We need a referendum. Now. 

The way I see it, there are two questions we need answered by the People, once and for all, and which we cannot deduce from the results of past elections.

First, what should we do with the national debt? 
  • Default now on all Greek government debt
  • Default now on whatever amount of debt is deemed necessary to make Greece solvent
  • Achieve a primary surplus as soon as possible and then default [+1 from me]
  • Achieve a primary surplus as soon as possible and then proceed to pay down the national debt
  • Proceed with current memorandum commitments
Second, which of the following changes should we make to the current system of representative democracy?
  • Introduce Proportional Representation [+1 from me]
  •   Devolve a substantial amount of Parliament’s powers, including the power to levy some taxes, to People’s Assemblies at the local level
  •  Drastically reduce the number and compensation of representatives [+1 from me]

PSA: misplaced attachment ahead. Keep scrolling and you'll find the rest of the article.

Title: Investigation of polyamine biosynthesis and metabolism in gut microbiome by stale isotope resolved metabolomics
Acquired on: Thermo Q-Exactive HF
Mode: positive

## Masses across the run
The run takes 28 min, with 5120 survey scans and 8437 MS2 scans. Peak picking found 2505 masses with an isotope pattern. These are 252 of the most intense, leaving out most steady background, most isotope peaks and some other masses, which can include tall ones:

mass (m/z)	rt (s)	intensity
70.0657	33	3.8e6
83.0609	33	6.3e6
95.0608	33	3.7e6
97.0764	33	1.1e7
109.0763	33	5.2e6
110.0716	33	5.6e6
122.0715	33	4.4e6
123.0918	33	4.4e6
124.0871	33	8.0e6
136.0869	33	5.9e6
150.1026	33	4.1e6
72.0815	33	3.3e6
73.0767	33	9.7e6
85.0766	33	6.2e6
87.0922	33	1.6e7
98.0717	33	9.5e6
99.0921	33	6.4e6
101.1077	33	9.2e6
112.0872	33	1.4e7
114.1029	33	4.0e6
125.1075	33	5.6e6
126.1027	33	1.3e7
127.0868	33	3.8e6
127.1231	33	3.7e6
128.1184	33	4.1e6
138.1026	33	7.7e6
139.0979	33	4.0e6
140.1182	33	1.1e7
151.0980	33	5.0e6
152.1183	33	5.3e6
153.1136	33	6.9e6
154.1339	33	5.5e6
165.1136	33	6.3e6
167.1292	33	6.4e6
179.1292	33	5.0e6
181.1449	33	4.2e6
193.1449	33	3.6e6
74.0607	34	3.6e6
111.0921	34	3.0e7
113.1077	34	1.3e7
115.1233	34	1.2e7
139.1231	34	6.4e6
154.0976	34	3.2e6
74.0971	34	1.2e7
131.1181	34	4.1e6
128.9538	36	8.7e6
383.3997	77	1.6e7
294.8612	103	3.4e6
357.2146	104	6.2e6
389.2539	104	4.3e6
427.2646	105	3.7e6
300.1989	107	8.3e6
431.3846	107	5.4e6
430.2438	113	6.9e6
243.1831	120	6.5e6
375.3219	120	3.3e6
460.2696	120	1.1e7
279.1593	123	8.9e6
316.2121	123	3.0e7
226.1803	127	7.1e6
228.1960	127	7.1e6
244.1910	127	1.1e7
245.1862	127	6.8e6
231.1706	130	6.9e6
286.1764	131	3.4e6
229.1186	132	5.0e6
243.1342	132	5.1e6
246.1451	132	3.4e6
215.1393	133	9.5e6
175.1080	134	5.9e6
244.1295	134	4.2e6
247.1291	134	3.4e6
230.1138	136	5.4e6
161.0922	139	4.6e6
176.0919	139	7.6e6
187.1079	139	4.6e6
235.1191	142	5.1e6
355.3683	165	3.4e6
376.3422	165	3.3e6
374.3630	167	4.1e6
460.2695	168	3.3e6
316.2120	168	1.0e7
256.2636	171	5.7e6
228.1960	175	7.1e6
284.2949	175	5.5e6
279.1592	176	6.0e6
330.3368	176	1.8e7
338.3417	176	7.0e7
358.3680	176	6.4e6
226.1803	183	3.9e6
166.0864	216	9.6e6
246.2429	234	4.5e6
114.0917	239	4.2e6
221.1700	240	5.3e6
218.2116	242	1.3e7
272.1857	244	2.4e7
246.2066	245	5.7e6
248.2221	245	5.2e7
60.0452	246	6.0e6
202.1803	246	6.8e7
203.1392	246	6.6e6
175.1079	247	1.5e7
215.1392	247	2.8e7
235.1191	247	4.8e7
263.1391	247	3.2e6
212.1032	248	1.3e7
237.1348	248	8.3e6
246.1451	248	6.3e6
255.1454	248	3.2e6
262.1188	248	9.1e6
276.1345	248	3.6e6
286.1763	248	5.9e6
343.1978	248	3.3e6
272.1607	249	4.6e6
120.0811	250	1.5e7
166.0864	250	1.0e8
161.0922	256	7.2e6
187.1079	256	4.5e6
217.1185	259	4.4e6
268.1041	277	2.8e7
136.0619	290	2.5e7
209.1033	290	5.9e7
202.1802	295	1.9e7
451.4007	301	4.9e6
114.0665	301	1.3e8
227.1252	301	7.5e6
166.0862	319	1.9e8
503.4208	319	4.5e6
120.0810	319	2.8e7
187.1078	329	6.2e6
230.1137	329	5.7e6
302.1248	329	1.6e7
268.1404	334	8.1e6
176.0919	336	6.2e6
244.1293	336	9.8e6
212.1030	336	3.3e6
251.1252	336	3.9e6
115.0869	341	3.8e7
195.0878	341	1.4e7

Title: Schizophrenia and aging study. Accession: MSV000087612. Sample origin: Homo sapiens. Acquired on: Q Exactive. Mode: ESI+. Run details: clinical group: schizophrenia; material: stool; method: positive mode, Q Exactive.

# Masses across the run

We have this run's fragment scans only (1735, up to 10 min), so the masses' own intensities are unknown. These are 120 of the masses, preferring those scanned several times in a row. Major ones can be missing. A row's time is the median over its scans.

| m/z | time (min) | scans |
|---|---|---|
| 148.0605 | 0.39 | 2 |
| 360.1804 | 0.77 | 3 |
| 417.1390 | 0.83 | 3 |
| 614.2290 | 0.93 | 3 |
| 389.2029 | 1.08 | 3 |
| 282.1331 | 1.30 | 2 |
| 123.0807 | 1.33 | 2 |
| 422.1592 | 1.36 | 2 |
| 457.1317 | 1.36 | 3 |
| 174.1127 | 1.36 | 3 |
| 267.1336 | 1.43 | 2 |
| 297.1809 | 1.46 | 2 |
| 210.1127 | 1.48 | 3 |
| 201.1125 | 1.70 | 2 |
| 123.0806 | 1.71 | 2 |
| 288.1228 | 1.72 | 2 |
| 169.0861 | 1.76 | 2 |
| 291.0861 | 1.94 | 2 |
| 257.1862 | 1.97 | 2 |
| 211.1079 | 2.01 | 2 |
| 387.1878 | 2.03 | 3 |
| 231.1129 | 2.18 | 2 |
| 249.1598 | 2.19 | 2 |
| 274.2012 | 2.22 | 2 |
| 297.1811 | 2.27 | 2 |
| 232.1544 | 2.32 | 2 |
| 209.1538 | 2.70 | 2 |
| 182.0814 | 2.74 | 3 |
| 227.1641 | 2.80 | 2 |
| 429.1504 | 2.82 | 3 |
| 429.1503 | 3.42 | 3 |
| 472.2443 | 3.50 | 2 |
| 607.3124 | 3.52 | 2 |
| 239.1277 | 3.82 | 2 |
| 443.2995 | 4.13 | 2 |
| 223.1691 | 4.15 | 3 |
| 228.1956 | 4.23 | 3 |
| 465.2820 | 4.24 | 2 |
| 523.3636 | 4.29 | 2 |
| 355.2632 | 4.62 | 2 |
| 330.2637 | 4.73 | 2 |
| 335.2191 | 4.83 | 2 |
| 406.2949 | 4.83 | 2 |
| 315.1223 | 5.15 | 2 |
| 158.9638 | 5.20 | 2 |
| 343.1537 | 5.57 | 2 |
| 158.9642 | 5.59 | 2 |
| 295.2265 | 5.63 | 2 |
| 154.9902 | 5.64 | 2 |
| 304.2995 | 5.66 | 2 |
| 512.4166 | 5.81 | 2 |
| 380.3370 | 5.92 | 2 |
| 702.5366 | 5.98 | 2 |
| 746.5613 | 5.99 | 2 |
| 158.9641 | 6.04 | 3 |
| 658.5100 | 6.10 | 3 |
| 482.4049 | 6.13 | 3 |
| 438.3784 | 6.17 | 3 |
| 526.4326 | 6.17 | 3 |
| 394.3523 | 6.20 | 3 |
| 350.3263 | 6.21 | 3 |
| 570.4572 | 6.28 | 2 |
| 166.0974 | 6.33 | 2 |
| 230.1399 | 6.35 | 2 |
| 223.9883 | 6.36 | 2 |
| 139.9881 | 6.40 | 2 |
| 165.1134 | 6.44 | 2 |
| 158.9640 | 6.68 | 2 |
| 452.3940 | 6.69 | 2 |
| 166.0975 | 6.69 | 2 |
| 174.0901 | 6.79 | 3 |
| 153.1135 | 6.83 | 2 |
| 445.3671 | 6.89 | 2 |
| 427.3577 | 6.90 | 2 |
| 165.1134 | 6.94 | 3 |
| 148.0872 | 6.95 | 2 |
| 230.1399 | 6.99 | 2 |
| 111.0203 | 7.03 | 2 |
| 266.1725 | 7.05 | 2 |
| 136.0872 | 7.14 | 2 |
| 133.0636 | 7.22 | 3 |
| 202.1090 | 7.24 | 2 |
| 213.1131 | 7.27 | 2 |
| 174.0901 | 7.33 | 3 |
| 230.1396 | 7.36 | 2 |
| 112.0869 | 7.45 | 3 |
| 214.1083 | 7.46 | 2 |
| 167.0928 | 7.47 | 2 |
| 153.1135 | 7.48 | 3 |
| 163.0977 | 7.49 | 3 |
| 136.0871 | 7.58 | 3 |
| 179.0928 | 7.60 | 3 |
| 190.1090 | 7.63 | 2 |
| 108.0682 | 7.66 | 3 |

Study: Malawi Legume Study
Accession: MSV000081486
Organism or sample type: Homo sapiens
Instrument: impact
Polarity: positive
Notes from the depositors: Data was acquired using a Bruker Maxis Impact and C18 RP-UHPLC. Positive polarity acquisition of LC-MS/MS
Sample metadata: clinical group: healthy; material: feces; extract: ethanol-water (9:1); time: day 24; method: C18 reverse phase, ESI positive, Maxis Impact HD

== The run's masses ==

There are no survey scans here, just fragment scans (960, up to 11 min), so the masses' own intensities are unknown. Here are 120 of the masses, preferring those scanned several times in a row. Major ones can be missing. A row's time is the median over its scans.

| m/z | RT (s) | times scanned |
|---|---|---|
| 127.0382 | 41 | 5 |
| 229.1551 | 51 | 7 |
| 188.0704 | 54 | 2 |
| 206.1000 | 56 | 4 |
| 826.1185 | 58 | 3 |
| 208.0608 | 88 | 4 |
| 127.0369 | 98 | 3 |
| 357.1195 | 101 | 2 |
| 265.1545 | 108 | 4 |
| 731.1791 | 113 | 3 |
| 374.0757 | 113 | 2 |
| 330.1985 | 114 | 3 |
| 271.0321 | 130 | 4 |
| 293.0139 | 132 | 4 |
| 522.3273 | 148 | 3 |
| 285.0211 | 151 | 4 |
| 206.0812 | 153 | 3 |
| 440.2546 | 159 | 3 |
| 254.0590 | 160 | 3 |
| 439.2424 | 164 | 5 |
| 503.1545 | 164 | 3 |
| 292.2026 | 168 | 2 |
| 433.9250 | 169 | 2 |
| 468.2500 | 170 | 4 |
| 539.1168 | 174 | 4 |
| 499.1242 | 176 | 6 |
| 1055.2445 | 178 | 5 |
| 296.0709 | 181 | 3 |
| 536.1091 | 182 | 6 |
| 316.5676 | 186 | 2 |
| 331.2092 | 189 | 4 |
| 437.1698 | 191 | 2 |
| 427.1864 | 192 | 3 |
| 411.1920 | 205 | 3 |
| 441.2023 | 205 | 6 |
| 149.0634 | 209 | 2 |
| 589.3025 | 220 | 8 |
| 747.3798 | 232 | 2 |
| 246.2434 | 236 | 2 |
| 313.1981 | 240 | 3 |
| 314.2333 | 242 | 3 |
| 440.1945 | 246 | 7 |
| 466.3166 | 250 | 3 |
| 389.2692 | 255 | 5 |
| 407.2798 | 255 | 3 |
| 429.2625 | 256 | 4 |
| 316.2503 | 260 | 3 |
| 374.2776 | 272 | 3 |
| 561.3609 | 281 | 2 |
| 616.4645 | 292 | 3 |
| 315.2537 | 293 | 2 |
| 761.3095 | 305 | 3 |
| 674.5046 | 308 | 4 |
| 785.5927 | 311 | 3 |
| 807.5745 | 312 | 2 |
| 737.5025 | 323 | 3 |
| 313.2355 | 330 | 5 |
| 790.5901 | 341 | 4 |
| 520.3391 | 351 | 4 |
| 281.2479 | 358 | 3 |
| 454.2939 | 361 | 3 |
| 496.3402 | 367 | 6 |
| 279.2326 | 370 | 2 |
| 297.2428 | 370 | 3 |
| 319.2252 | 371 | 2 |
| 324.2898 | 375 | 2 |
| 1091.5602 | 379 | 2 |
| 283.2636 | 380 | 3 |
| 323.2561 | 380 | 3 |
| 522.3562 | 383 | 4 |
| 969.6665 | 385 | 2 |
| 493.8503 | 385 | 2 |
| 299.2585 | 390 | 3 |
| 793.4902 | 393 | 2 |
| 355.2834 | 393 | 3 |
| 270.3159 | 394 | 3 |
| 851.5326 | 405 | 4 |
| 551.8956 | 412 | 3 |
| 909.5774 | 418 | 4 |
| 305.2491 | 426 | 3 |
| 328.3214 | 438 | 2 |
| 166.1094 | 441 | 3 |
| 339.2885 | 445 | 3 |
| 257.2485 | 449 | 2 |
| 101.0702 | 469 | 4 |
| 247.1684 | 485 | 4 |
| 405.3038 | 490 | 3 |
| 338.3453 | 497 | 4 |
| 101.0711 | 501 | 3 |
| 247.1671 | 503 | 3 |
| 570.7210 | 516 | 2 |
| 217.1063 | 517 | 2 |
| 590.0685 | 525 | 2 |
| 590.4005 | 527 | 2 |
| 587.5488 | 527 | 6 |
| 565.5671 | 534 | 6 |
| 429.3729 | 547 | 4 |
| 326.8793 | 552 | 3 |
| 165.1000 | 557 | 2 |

•  Drastically reduce the provisions of immunity for ministers [+1 from me] 
  •  Introduce stricter term limits for representatives and ministers [+1 from me]
  •  Introduce constitutional limits on spending and fiscal deficits [+1 from me]
  •  None of the above
    In passing, I would urge all Greek readers to sign up to the No More Taxes! Primary Surplus Now! cause. We’re still far short of 1m members but we’ll get there!

    Many thanks to the anonymous commentator discussing the Greek Crisis blog. Frankly, you've made me realise I have not read it in more than a year, so for that reason alone it's off the reading list. I cannot check whether what you say about them is accurate, though it's certainly plausible. A request; if you're going to make accusations (except those aimed at myself of course), I would urge you not to do so anonymously. Once again, thanks.


    1. >> I don’t believe the State owes anyone a living but it does owe them freedom.

      There's a gray area, not a sharp line, between those two concepts.

      How much "freedom" would they have after their elected officials sell off enough of their infrastructure that they have to pay a tax from their wages to rich foreigners (colonizers) to drive on the road and drink clean water?

      Broke people have less freedom after the commons are divided up and auctioned off.

      >> I’m sure they don’t teach you that at Socialist camp but in the better parts of the world it is a given.